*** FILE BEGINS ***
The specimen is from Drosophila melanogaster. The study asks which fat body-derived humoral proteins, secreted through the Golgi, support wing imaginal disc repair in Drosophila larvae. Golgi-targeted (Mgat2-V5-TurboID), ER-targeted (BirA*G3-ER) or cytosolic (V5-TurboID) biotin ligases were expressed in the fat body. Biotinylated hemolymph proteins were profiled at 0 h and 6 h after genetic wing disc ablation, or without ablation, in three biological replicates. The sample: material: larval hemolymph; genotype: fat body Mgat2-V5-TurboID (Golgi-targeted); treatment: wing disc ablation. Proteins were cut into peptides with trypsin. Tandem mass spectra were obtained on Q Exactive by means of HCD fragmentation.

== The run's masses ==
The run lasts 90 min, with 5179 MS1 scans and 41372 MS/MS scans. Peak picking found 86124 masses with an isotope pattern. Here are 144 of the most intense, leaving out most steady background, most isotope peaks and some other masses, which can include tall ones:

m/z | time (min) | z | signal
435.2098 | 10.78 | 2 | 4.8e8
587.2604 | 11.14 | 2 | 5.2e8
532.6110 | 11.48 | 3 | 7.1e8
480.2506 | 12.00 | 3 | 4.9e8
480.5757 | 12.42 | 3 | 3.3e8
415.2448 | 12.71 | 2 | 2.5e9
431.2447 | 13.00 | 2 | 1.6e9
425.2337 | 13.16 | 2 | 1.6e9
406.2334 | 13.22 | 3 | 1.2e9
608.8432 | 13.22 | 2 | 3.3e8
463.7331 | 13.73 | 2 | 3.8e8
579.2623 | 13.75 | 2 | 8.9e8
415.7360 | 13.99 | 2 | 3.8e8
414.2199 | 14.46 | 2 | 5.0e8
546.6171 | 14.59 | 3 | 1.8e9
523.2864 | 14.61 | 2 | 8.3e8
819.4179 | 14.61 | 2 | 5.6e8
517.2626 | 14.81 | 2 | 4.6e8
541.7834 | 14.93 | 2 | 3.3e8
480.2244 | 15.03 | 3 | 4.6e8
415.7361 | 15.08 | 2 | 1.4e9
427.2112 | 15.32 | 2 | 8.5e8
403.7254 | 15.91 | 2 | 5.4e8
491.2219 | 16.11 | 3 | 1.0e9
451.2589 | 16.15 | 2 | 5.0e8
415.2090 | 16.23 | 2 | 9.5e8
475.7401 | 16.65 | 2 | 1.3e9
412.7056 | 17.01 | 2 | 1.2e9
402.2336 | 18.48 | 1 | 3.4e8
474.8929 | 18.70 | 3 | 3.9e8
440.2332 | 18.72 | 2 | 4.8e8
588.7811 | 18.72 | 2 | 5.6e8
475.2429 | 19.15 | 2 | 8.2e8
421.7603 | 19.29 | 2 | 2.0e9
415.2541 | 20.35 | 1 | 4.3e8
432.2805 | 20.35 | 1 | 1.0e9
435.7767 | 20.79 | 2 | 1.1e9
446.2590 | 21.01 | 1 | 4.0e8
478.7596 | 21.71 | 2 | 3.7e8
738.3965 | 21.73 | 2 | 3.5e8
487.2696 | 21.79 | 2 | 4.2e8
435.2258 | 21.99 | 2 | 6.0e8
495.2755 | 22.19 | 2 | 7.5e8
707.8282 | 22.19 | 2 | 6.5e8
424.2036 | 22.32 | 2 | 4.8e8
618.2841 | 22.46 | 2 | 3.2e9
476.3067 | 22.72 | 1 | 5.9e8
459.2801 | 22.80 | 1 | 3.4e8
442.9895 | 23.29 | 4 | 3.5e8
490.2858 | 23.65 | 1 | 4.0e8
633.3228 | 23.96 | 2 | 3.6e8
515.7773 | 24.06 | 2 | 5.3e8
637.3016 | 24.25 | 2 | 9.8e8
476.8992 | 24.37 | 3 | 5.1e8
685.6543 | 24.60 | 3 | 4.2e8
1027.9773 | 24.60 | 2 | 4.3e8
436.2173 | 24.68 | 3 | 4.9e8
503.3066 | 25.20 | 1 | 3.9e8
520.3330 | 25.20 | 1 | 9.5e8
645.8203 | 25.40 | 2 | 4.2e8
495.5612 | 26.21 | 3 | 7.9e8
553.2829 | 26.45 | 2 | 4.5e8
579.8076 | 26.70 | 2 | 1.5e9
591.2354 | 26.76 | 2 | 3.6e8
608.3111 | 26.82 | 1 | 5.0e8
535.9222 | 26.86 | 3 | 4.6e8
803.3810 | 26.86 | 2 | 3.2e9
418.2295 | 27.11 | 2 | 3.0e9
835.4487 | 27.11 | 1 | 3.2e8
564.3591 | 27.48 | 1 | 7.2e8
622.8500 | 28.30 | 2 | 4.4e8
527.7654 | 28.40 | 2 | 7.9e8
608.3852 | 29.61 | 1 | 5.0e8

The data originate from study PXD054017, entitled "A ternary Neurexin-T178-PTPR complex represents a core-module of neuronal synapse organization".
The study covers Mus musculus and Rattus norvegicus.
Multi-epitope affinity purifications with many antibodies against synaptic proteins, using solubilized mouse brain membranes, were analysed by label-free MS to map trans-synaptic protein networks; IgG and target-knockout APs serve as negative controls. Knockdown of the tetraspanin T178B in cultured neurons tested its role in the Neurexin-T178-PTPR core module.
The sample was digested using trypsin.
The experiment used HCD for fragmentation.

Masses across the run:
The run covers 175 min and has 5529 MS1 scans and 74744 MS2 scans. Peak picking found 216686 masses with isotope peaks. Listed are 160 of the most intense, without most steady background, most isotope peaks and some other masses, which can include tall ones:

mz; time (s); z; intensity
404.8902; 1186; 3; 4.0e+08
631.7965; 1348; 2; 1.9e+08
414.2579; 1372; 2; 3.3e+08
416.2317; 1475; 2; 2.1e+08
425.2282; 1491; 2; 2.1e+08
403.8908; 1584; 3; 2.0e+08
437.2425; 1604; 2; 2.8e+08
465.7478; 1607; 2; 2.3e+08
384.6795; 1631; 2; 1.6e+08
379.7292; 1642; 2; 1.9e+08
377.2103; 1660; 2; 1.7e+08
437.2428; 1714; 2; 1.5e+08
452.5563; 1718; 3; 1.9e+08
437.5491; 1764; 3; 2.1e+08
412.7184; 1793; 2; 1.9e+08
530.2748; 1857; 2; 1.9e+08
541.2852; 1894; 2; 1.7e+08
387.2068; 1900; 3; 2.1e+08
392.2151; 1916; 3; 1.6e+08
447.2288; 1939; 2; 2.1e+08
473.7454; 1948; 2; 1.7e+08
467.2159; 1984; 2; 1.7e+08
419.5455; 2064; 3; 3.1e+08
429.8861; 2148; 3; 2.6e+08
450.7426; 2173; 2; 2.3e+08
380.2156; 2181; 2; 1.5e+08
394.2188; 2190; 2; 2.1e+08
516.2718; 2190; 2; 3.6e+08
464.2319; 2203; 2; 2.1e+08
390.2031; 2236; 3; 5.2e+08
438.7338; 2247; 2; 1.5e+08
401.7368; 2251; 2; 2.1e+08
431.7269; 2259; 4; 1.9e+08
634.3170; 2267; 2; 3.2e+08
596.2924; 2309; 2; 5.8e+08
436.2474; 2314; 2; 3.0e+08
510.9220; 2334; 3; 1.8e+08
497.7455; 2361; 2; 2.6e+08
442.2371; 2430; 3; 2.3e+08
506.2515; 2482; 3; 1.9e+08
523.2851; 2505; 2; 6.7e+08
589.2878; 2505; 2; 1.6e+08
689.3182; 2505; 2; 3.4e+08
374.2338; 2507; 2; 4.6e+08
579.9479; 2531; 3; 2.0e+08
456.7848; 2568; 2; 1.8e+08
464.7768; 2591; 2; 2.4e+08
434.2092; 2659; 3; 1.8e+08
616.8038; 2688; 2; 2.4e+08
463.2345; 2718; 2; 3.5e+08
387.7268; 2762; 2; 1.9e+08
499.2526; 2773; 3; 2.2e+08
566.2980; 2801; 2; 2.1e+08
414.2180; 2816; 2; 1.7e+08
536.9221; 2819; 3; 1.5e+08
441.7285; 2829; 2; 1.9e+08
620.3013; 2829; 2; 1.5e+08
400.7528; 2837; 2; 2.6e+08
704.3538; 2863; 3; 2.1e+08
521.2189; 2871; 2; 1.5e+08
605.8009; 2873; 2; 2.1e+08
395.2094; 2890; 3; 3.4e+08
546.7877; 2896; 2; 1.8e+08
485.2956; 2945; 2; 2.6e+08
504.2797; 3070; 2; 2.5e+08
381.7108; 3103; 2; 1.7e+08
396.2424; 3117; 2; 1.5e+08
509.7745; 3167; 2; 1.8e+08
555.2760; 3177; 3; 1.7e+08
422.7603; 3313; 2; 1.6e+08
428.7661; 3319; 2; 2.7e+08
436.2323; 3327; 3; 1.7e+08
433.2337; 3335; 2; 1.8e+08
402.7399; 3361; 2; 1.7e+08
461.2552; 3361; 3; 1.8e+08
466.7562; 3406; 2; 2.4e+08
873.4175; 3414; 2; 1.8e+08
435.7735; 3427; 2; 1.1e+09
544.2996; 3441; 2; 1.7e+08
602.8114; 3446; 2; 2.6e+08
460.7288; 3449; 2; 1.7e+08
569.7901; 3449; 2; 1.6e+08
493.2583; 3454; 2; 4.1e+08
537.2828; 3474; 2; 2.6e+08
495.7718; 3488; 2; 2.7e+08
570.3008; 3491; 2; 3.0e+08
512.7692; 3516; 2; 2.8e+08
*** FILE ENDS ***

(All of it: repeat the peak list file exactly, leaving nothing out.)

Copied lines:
The specimen is from Drosophila melanogaster. The study asks which fat body-derived humoral proteins, secreted through the Golgi, support wing imaginal disc repair in Drosophila larvae. Golgi-targeted (Mgat2-V5-TurboID), ER-targeted (BirA*G3-ER) or cytosolic (V5-TurboID) biotin ligases were expressed in the fat body. Biotinylated hemolymph proteins were profiled at 0 h and 6 h after genetic wing disc ablation, or without ablation, in three biological replicates. The sample: material: larval hemolymph; genotype: fat body Mgat2-V5-TurboID (Golgi-targeted); treatment: wing disc ablation. Proteins were cut into peptides with trypsin. Tandem mass spectra were obtained on Q Exactive by means of HCD fragmentation.

== The run's masses ==
The run lasts 90 min, with 5179 MS1 scans and 41372 MS/MS scans. Peak picking found 86124 masses with an isotope pattern. Here are 144 of the most intense, leaving out most steady background, most isotope peaks and some other masses, which can include tall ones:

m/z | time (min) | z | signal
435.2098 | 10.78 | 2 | 4.8e8
587.2604 | 11.14 | 2 | 5.2e8
532.6110 | 11.48 | 3 | 7.1e8
480.2506 | 12.00 | 3 | 4.9e8
480.5757 | 12.42 | 3 | 3.3e8
415.2448 | 12.71 | 2 | 2.5e9
431.2447 | 13.00 | 2 | 1.6e9
425.2337 | 13.16 | 2 | 1.6e9
406.2334 | 13.22 | 3 | 1.2e9
608.8432 | 13.22 | 2 | 3.3e8
463.7331 | 13.73 | 2 | 3.8e8
579.2623 | 13.75 | 2 | 8.9e8
415.7360 | 13.99 | 2 | 3.8e8
414.2199 | 14.46 | 2 | 5.0e8
546.6171 | 14.59 | 3 | 1.8e9
523.2864 | 14.61 | 2 | 8.3e8
819.4179 | 14.61 | 2 | 5.6e8
517.2626 | 14.81 | 2 | 4.6e8
541.7834 | 14.93 | 2 | 3.3e8
480.2244 | 15.03 | 3 | 4.6e8
415.7361 | 15.08 | 2 | 1.4e9
427.2112 | 15.32 | 2 | 8.5e8
403.7254 | 15.91 | 2 | 5.4e8
491.2219 | 16.11 | 3 | 1.0e9
451.2589 | 16.15 | 2 | 5.0e8
415.2090 | 16.23 | 2 | 9.5e8
475.7401 | 16.65 | 2 | 1.3e9
412.7056 | 17.01 | 2 | 1.2e9
402.2336 | 18.48 | 1 | 3.4e8
474.8929 | 18.70 | 3 | 3.9e8
440.2332 | 18.72 | 2 | 4.8e8
588.7811 | 18.72 | 2 | 5.6e8
475.2429 | 19.15 | 2 | 8.2e8
421.7603 | 19.29 | 2 | 2.0e9
415.2541 | 20.35 | 1 | 4.3e8
432.2805 | 20.35 | 1 | 1.0e9
435.7767 | 20.79 | 2 | 1.1e9
446.2590 | 21.01 | 1 | 4.0e8
478.7596 | 21.71 | 2 | 3.7e8
738.3965 | 21.73 | 2 | 3.5e8
487.2696 | 21.79 | 2 | 4.2e8
435.2258 | 21.99 | 2 | 6.0e8
495.2755 | 22.19 | 2 | 7.5e8
707.8282 | 22.19 | 2 | 6.5e8
424.2036 | 22.32 | 2 | 4.8e8
618.2841 | 22.46 | 2 | 3.2e9
476.3067 | 22.72 | 1 | 5.9e8
459.2801 | 22.80 | 1 | 3.4e8
442.9895 | 23.29 | 4 | 3.5e8
490.2858 | 23.65 | 1 | 4.0e8
633.3228 | 23.96 | 2 | 3.6e8
515.7773 | 24.06 | 2 | 5.3e8
637.3016 | 24.25 | 2 | 9.8e8
476.8992 | 24.37 | 3 | 5.1e8
685.6543 | 24.60 | 3 | 4.2e8
1027.9773 | 24.60 | 2 | 4.3e8
436.2173 | 24.68 | 3 | 4.9e8
503.3066 | 25.20 | 1 | 3.9e8
520.3330 | 25.20 | 1 | 9.5e8
645.8203 | 25.40 | 2 | 4.2e8
495.5612 | 26.21 | 3 | 7.9e8
553.2829 | 26.45 | 2 | 4.5e8
579.8076 | 26.70 | 2 | 1.5e9
591.2354 | 26.76 | 2 | 3.6e8
608.3111 | 26.82 | 1 | 5.0e8
535.9222 | 26.86 | 3 | 4.6e8
803.3810 | 26.86 | 2 | 3.2e9
418.2295 | 27.11 | 2 | 3.0e9
835.4487 | 27.11 | 1 | 3.2e8
564.3591 | 27.48 | 1 | 7.2e8
622.8500 | 28.30 | 2 | 4.4e8
527.7654 | 28.40 | 2 | 7.9e8
608.3852 | 29.61 | 1 | 5.0e8

The data originate from study PXD054017, entitled "A ternary Neurexin-T178-PTPR complex represents a core-module of neuronal synapse organization".
The study covers Mus musculus and Rattus norvegicus.
Multi-epitope affinity purifications with many antibodies against synaptic proteins, using solubilized mouse brain membranes, were analysed by label-free MS to map trans-synaptic protein networks; IgG and target-knockout APs serve as negative controls. Knockdown of the tetraspanin T178B in cultured neurons tested its role in the Neurexin-T178-PTPR core module.
The sample was digested using trypsin.
The experiment used HCD for fragmentation.

Masses across the run:
The run covers 175 min and has 5529 MS1 scans and 74744 MS2 scans. Peak picking found 216686 masses with isotope peaks. Listed are 160 of the most intense, without most steady background, most isotope peaks and some other masses, which can include tall ones:

mz; time (s); z; intensity
404.8902; 1186; 3; 4.0e+08
631.7965; 1348; 2; 1.9e+08
414.2579; 1372; 2; 3.3e+08
416.2317; 1475; 2; 2.1e+08
425.2282; 1491; 2; 2.1e+08
403.8908; 1584; 3; 2.0e+08
437.2425; 1604; 2; 2.8e+08
465.7478; 1607; 2; 2.3e+08
384.6795; 1631; 2; 1.6e+08
379.7292; 1642; 2; 1.9e+08
377.2103; 1660; 2; 1.7e+08
437.2428; 1714; 2; 1.5e+08
452.5563; 1718; 3; 1.9e+08
437.5491; 1764; 3; 2.1e+08
412.7184; 1793; 2; 1.9e+08
530.2748; 1857; 2; 1.9e+08
541.2852; 1894; 2; 1.7e+08
387.2068; 1900; 3; 2.1e+08
392.2151; 1916; 3; 1.6e+08
447.2288; 1939; 2; 2.1e+08
473.7454; 1948; 2; 1.7e+08
467.2159; 1984; 2; 1.7e+08
419.5455; 2064; 3; 3.1e+08
429.8861; 2148; 3; 2.6e+08
450.7426; 2173; 2; 2.3e+08
380.2156; 2181; 2; 1.5e+08
394.2188; 2190; 2; 2.1e+08
516.2718; 2190; 2; 3.6e+08
464.2319; 2203; 2; 2.1e+08
390.2031; 2236; 3; 5.2e+08
438.7338; 2247; 2; 1.5e+08
401.7368; 2251; 2; 2.1e+08
431.7269; 2259; 4; 1.9e+08
634.3170; 2267; 2; 3.2e+08
596.2924; 2309; 2; 5.8e+08
436.2474; 2314; 2; 3.0e+08
510.9220; 2334; 3; 1.8e+08
497.7455; 2361; 2; 2.6e+08
442.2371; 2430; 3; 2.3e+08
506.2515; 2482; 3; 1.9e+08
523.2851; 2505; 2; 6.7e+08
589.2878; 2505; 2; 1.6e+08
689.3182; 2505; 2; 3.4e+08
374.2338; 2507; 2; 4.6e+08
579.9479; 2531; 3; 2.0e+08
456.7848; 2568; 2; 1.8e+08
464.7768; 2591; 2; 2.4e+08
434.2092; 2659; 3; 1.8e+08
616.8038; 2688; 2; 2.4e+08
463.2345; 2718; 2; 3.5e+08
387.7268; 2762; 2; 1.9e+08
499.2526; 2773; 3; 2.2e+08
566.2980; 2801; 2; 2.1e+08
414.2180; 2816; 2; 1.7e+08
536.9221; 2819; 3; 1.5e+08
441.7285; 2829; 2; 1.9e+08
620.3013; 2829; 2; 1.5e+08
400.7528; 2837; 2; 2.6e+08
704.3538; 2863; 3; 2.1e+08
521.2189; 2871; 2; 1.5e+08
605.8009; 2873; 2; 2.1e+08
395.2094; 2890; 3; 3.4e+08
546.7877; 2896; 2; 1.8e+08
485.2956; 2945; 2; 2.6e+08
504.2797; 3070; 2; 2.5e+08
381.7108; 3103; 2; 1.7e+08
396.2424; 3117; 2; 1.5e+08
509.7745; 3167; 2; 1.8e+08
555.2760; 3177; 3; 1.7e+08
422.7603; 3313; 2; 1.6e+08
428.7661; 3319; 2; 2.7e+08
436.2323; 3327; 3; 1.7e+08
433.2337; 3335; 2; 1.8e+08
402.7399; 3361; 2; 1.7e+08
461.2552; 3361; 3; 1.8e+08
466.7562; 3406; 2; 2.4e+08
873.4175; 3414; 2; 1.8e+08
435.7735; 3427; 2; 1.1e+09
544.2996; 3441; 2; 1.7e+08
602.8114; 3446; 2; 2.6e+08
460.7288; 3449; 2; 1.7e+08
569.7901; 3449; 2; 1.6e+08
493.2583; 3454; 2; 4.1e+08
537.2828; 3474; 2; 2.6e+08
495.7718; 3488; 2; 2.7e+08
570.3008; 3491; 2; 3.0e+08
512.7692; 3516; 2; 2.8e+08